A Marine Hydrokinetic (MHK) cycloturbine is a renewable electric power generation system used in rivers or tidal environments. MHK cycloturbines have foils oriented perpendicular to the flow in a paddlewheel configuration, and use the lift from these foils to produce power. Due to the high cost associated with its operation and maintenance, it was desired to design an MHK system that can self-deploy, with propulsion and control mechanisms similar to a cyclorotor aircraft. This paper investigates different design configurations for such a vehicle, and analyzes the basic force and moment balance required. Computational Fluid Dynamics (CFD) was used to predict cycloturbine efficiency, during both power generation and maneuver. A six-DOF simulation model is being developed, where the turbine propulsive force model is matched to CFD analysis. A four turbine design with stacked counter-rotating turbines was determined to provide the best vehicle control and performance. Future experimental work includes investigation of a single small-scale crossflow turbine to validate the CFD and propulsive force model used in the six-DOF simulation.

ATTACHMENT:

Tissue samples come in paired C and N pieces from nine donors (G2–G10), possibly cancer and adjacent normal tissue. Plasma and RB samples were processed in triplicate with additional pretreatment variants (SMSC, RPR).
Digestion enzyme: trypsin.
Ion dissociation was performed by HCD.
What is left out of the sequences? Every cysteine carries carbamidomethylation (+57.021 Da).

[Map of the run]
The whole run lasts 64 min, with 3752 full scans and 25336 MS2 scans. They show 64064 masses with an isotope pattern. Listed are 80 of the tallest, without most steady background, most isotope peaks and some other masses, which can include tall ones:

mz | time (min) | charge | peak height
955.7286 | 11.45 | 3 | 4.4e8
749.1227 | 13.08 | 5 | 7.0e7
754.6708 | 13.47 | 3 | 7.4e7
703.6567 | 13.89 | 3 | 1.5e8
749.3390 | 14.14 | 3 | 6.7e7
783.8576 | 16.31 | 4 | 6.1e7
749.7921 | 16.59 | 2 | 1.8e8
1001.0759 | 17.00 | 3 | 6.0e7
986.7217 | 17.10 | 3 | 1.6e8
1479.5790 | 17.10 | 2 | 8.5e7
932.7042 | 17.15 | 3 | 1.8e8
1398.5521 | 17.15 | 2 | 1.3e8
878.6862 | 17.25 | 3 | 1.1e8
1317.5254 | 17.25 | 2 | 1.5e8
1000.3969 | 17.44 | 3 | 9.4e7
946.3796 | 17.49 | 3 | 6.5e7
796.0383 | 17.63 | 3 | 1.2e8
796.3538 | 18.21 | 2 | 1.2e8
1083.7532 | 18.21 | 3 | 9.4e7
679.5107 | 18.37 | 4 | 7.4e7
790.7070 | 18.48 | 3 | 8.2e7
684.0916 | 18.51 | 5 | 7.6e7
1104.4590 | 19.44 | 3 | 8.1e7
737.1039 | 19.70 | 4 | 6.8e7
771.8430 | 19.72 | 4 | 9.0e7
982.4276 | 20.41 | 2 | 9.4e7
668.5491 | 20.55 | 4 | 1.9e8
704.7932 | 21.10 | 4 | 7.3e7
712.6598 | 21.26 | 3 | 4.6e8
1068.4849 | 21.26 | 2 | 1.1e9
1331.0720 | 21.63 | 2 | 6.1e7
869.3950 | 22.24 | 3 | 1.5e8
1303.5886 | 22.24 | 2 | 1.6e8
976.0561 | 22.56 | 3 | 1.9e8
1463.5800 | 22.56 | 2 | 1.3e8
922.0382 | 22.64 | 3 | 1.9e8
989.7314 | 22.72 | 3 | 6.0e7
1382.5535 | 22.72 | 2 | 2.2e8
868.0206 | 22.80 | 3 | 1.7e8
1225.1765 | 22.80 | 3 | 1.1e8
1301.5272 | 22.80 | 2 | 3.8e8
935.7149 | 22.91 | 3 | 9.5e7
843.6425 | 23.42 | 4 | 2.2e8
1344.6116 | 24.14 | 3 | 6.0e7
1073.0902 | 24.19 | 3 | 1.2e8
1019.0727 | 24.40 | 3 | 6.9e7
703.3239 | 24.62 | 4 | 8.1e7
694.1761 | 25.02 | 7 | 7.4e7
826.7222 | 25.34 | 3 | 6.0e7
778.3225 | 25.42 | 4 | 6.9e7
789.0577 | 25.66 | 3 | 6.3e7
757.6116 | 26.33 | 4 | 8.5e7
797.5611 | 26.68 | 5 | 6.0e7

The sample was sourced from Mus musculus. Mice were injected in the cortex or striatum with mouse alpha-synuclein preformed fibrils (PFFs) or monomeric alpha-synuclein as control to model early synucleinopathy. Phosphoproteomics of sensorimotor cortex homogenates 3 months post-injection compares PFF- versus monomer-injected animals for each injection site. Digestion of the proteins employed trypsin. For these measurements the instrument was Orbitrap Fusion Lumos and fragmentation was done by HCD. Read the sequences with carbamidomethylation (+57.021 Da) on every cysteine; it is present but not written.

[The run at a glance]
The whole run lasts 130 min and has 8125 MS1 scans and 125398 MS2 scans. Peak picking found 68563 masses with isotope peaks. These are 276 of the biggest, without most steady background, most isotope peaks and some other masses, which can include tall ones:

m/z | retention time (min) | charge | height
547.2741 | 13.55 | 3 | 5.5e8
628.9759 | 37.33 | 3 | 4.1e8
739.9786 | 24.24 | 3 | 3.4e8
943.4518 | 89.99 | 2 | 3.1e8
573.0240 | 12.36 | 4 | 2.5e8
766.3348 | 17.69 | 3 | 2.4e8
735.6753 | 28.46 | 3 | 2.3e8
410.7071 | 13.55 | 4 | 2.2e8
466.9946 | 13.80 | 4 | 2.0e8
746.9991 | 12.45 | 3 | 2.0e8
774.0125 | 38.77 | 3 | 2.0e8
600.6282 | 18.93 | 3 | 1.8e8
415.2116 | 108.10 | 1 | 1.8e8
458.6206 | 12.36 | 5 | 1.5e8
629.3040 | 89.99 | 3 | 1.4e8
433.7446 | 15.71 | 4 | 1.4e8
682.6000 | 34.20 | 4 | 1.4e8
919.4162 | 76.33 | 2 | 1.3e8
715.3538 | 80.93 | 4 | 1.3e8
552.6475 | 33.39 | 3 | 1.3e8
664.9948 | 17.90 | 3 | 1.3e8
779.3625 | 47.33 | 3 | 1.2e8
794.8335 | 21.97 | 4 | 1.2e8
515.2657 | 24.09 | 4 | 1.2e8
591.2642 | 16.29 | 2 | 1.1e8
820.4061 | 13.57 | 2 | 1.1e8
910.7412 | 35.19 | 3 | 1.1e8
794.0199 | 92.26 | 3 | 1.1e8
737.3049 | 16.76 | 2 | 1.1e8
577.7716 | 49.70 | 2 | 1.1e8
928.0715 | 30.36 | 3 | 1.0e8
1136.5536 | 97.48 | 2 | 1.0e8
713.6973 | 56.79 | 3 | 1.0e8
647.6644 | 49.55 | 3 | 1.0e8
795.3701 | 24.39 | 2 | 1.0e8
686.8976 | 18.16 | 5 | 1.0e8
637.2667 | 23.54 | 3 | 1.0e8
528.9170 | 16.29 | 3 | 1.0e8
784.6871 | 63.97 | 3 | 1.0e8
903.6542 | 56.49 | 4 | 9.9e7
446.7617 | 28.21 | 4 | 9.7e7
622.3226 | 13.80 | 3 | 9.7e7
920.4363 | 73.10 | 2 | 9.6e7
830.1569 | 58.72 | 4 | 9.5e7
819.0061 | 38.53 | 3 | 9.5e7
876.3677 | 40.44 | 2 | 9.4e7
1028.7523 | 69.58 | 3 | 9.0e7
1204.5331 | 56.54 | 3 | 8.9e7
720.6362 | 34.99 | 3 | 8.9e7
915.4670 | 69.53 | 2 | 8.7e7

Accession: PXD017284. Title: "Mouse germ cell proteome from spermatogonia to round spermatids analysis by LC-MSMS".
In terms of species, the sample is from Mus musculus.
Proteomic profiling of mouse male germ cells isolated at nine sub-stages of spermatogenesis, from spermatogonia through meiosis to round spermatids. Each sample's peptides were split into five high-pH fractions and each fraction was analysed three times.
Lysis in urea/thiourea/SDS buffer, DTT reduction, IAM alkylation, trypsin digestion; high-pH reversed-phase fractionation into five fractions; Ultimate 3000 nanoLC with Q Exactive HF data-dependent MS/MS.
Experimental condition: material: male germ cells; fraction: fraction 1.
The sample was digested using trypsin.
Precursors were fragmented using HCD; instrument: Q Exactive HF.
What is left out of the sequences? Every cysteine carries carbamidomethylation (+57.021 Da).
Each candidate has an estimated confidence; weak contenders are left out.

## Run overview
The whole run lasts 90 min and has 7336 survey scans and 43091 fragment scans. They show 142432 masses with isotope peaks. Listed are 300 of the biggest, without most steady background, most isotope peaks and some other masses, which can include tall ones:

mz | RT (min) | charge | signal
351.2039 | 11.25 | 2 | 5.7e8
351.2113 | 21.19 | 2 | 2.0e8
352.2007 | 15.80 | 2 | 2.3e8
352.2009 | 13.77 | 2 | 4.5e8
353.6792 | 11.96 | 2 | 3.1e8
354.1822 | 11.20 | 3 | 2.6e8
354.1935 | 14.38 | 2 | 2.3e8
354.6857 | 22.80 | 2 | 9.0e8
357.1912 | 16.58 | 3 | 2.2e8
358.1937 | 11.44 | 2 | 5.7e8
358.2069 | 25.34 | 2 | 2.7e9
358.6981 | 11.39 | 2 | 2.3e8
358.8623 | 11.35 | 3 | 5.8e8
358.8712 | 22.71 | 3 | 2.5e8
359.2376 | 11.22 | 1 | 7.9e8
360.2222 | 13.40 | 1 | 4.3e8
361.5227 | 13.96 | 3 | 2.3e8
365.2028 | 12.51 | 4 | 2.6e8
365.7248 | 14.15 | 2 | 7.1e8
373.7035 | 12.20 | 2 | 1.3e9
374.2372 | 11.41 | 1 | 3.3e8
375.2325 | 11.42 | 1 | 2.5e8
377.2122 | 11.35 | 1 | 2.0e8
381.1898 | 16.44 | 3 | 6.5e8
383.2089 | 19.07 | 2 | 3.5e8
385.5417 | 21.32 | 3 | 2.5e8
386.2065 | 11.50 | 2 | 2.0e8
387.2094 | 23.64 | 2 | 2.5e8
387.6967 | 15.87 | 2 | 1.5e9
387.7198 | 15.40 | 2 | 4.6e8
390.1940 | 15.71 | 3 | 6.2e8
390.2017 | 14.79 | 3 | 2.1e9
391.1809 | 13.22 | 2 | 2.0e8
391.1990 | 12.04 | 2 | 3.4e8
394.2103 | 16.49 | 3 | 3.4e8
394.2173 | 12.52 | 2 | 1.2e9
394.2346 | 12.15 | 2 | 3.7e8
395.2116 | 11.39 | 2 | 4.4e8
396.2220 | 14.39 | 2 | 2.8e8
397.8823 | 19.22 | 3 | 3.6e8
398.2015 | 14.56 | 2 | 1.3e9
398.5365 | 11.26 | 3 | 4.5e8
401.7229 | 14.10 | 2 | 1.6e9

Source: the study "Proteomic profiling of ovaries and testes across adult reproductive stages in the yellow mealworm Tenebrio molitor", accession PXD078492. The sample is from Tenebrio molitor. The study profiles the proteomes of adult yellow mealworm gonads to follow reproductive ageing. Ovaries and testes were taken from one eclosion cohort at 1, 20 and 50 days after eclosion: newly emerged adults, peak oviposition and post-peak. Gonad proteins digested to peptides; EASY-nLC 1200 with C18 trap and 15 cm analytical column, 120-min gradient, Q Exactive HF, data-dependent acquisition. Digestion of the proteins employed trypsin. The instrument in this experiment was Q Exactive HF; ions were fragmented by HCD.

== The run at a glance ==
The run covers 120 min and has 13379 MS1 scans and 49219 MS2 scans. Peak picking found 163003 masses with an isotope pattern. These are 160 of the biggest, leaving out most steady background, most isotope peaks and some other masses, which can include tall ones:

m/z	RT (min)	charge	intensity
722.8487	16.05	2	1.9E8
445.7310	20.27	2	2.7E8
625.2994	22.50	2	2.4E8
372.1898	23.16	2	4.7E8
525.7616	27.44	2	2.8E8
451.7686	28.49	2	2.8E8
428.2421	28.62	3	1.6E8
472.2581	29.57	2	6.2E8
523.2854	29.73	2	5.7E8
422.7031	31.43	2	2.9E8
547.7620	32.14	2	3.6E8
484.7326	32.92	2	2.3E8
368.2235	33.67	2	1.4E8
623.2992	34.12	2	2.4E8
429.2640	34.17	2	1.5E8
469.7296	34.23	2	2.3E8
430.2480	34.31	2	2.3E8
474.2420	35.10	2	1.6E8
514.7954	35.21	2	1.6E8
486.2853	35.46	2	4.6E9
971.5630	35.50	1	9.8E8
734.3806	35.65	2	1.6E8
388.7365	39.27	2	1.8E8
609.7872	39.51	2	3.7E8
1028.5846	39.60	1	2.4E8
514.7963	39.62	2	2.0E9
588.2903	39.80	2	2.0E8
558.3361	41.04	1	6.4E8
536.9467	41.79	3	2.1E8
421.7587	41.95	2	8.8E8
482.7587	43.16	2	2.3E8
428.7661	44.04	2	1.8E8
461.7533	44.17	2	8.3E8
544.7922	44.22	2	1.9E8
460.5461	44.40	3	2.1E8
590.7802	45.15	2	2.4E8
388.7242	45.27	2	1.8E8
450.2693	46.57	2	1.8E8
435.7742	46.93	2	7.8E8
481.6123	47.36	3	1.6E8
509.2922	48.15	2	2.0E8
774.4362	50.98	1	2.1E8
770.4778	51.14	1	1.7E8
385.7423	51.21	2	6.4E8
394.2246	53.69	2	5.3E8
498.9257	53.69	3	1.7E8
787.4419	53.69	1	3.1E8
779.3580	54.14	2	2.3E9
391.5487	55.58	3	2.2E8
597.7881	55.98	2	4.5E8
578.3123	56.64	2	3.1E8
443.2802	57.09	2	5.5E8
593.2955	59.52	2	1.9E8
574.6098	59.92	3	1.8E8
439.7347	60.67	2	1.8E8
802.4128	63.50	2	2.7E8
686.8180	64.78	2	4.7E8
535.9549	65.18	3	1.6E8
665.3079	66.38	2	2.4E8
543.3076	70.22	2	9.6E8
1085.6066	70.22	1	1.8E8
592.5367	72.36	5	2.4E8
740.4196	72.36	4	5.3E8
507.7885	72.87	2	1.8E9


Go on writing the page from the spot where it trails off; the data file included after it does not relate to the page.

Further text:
|Original language||English (US)|
|Number of pages||11|
|Journal||Annual Forum Proceedings - AHS International|
|State||Published - Jan 1 2017|
All Science Journal Classification (ASJC) codes